For months–it seemed forever–Hitler had been shrieking about the misery of the ethnic Germans in what he called the Sudetenland, the fortified western frontier zone of Czechoslovakia, a bulge surrounded by Nazi Germany. The cruel Czechs were brutalizing the poor ethnic Germans and it was Hitler’s sacred duty to rescue his people. (The Big Lie, always delivered in a prolonged scream, was a winning Hitlerian tactic, usefully adapted by all kinds of governments ever since.) Instead of honoring a military pact and lining up behind the invaluable Czech democracy, Chamberlain and Daladier went, as suppliants, to meet Hitler in Munich on September 29, 1938 and gave him the Sudetenland, in return for a piece of paper. “Peace in our time.” It lasted less than a year. The moral of that moment in history has lasted for me permanently: never believe governments, not any of them, not a word they say; keep an untrusting eye on what they do.
~A Stricken Field (reprint afterword)
After they had public opinion all properly shaped, what good did it do? It was immensely easy to make people hate but it was almost impossible to make them help.
~A Stricken Field
“Men carve meaning into women’s faces; messages addressed to other men.”
~The Silence of the Girls, Pat Barker
The wealth of the land was being tied up in the hands of a very few men. The people were not buying because they had nothing with which to buy. The big business interests were not selling, because there was nobody they could sell to.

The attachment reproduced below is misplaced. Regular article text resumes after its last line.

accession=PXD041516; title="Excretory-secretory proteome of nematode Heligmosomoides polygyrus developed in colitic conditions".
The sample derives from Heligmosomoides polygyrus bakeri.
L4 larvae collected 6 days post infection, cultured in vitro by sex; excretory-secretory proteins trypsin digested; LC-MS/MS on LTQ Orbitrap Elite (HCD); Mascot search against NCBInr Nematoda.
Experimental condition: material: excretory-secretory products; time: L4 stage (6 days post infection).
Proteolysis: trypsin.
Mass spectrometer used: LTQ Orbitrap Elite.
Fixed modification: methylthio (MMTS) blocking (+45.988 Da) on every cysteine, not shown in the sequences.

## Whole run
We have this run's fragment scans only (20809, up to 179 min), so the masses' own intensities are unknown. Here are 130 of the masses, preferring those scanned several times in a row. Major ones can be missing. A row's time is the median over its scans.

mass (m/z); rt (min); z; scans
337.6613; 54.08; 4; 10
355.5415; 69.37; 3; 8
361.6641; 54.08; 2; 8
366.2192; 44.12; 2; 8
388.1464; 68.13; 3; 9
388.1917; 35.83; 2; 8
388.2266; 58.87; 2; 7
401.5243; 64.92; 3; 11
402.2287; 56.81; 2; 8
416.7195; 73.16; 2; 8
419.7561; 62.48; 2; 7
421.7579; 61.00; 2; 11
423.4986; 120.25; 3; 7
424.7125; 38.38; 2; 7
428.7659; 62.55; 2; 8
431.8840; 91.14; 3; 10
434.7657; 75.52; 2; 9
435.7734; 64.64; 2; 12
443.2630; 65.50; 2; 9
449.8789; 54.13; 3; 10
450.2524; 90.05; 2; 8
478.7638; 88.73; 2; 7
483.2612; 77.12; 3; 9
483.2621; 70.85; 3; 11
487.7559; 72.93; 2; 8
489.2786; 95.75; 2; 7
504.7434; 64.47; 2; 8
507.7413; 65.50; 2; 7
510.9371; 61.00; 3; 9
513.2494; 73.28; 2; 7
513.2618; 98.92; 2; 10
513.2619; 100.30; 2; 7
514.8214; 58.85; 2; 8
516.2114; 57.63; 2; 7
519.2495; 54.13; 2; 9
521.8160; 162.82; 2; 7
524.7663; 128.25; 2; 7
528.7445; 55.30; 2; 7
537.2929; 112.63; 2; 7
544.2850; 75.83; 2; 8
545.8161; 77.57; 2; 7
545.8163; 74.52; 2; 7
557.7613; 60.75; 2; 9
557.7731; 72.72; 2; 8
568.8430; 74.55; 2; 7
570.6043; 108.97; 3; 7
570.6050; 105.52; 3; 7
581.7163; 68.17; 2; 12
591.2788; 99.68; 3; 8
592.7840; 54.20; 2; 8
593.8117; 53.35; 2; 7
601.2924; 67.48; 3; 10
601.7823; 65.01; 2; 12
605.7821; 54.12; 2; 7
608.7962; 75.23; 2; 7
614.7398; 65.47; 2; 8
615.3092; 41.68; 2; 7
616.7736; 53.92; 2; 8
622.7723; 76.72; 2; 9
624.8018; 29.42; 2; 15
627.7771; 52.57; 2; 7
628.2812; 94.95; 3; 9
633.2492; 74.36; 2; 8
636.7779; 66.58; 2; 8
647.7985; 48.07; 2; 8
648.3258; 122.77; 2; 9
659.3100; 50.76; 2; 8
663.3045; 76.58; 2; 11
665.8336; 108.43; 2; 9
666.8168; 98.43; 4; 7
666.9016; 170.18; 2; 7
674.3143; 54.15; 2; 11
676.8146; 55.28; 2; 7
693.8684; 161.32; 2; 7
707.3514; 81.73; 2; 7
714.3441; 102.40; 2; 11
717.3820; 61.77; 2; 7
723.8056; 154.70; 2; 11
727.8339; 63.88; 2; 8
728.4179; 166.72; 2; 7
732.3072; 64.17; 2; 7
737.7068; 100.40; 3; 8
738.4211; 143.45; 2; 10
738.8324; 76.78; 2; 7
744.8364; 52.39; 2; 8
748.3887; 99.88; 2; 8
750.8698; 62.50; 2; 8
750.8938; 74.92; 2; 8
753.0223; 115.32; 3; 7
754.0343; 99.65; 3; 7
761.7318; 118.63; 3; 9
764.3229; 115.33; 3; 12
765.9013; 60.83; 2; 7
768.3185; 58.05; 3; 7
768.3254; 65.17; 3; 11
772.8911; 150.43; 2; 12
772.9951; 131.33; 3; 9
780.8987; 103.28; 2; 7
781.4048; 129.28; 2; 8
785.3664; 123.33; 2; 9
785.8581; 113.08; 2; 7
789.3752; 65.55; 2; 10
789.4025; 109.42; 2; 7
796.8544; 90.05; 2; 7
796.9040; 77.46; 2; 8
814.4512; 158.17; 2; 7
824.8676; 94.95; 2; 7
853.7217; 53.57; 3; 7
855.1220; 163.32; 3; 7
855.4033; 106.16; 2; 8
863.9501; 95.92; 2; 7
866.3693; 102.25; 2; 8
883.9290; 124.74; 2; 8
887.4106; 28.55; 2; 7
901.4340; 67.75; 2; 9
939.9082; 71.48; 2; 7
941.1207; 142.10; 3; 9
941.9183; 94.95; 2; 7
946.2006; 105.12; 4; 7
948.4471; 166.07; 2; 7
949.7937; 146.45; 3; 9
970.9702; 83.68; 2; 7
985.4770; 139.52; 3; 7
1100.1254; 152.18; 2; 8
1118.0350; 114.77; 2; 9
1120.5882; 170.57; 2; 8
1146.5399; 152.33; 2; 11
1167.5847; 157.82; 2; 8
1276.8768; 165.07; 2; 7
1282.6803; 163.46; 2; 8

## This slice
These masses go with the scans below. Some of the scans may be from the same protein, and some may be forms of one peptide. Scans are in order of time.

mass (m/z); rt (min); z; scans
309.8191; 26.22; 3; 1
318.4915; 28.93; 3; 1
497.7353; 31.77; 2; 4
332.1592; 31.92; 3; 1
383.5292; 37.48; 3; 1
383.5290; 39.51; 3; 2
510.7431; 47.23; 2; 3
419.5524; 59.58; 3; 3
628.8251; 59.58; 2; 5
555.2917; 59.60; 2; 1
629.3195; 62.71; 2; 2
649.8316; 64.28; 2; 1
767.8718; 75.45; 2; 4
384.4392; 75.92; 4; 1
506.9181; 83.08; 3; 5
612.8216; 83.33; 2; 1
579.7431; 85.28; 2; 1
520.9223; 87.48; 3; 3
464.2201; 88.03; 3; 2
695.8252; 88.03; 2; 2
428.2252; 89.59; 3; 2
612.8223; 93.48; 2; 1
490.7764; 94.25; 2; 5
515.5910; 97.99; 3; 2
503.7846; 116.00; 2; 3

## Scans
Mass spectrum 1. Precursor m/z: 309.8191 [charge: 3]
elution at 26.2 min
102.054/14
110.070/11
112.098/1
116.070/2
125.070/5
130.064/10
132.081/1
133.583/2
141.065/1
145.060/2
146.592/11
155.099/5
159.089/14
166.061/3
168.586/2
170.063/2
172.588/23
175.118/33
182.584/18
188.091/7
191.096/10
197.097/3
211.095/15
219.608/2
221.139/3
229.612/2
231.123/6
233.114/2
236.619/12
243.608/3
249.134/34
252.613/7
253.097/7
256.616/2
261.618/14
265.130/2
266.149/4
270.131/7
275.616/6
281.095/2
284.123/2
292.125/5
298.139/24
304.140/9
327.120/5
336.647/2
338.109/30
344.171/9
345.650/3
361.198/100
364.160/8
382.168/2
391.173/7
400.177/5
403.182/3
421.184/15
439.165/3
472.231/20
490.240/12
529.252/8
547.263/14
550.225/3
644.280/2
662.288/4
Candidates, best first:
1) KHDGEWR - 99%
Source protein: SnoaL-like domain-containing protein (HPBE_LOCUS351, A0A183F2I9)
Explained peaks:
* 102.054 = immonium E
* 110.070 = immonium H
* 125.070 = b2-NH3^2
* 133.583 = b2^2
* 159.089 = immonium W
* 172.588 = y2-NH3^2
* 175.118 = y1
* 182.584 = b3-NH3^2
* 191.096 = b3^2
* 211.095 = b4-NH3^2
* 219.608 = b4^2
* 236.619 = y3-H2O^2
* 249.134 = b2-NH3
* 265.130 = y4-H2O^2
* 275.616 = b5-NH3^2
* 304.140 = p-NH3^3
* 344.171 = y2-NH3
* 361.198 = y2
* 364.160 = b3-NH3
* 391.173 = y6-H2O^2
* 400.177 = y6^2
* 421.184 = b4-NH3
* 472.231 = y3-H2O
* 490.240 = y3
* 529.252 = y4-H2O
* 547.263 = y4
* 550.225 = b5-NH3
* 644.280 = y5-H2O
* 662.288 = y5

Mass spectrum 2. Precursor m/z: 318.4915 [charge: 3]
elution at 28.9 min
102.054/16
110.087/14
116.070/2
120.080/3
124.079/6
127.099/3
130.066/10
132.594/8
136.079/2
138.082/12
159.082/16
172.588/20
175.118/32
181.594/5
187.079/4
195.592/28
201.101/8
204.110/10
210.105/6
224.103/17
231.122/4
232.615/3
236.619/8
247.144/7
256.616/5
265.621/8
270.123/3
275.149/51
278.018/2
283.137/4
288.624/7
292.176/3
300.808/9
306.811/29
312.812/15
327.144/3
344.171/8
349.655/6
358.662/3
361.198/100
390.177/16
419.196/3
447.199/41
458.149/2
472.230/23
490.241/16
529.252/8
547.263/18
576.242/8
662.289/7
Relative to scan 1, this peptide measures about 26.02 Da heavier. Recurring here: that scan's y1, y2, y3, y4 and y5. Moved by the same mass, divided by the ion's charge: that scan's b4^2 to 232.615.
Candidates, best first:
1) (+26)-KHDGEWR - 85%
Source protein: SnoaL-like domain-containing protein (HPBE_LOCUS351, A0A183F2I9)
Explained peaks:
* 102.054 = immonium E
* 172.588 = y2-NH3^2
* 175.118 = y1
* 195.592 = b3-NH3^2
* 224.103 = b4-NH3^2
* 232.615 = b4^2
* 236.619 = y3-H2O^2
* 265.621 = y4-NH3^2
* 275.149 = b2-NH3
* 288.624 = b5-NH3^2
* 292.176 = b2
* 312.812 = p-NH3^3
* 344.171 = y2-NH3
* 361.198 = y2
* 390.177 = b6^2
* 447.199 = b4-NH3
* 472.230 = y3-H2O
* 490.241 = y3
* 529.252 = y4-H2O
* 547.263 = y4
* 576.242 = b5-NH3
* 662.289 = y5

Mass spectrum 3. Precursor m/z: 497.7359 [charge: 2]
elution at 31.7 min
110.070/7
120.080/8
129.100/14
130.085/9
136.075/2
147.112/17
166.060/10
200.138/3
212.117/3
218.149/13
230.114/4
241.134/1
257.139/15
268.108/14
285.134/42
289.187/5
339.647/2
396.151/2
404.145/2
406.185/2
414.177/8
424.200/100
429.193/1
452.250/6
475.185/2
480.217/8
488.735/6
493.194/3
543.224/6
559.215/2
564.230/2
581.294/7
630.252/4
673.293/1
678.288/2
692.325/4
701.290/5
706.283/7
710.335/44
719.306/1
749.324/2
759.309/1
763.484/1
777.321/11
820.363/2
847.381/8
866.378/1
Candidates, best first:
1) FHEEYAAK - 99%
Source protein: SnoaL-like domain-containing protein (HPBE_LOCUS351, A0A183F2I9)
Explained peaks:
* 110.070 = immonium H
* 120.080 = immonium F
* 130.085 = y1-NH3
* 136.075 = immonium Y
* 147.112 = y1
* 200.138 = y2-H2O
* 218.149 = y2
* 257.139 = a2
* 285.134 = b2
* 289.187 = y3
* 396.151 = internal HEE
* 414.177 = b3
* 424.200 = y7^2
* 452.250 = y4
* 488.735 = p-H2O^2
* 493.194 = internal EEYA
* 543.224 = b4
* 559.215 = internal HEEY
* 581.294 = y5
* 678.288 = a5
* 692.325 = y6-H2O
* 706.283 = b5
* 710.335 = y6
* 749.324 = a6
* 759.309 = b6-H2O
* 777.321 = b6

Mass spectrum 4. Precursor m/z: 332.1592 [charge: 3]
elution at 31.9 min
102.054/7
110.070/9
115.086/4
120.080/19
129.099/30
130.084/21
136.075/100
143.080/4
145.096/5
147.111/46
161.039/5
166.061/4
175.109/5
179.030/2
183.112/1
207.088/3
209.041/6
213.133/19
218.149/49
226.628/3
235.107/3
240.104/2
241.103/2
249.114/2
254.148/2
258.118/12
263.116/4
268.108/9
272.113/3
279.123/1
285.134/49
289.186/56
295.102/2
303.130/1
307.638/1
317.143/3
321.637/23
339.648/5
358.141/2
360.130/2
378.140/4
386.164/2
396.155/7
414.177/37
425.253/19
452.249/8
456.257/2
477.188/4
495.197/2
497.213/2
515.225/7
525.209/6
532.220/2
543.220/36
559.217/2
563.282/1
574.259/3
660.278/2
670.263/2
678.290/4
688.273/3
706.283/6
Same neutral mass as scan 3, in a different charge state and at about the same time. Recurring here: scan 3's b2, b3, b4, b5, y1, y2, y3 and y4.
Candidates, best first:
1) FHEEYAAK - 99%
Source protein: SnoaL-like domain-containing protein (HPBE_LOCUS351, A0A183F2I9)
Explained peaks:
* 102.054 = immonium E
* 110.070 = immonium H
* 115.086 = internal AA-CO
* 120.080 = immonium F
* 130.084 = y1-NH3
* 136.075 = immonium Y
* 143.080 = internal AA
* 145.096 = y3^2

One per cent of the people could not eat any more than any other one per cent; they could not wear much more than any other one per cent; they could not live in any more houses than any other one per cent. So in 1929, when the fortune holders of America grew powerful enough that one per cent of the people owned nearly everything, ninety-nine per cent of the people owned practically nothing, not even enough to pay their debts, a collapse was at hand.
From Every Man a King, the Autobiography of Huey P. Long
At one level inspiration is the ability to see beauty and mystery in everything men and women do. That may be a gift not everyone has.”
Ellen Gilchrist, The Writing Life
To spend time? I know what to do with money, how to sow and reap on the markets, but time? How do you spend time? And how might you learn to do so?”
Zia Haider Rahman, In the Light of What We Know
It is to our credit if these are the Americans to whom we want to trace our moral genealogy. But we should not confuse the fact that they took extraordinary actions with the notion that they lived in extraordinary times. One of the biases of retrospections is to believe that the moral crises of the past were clearer than our own–that, had we been alive at the time, we would have recognized them, known what to do about them, and known when the time had come to do so. That is a fantasy. Iniquity is always coercive and intimidating, and lived reality is always a muddle, and the kind of clarity that leads to action comes not from without but from within. The great virtue of a figurative railroad is that, when someone needs it–and someone always needs it–we don’t have to build it. We are it, if we choose.”
Kathryn Schulz, “Derailed” The New Yorker, 8/22/16
Knowing you are capable of more and seeing other people easily obtain it are what make unequal societies so hard to take. Conservatives deride this as envy, but seeing someone flourish where you struggle to survive is its own harm.
Anat Shenker-Osorio, Don’t Buy It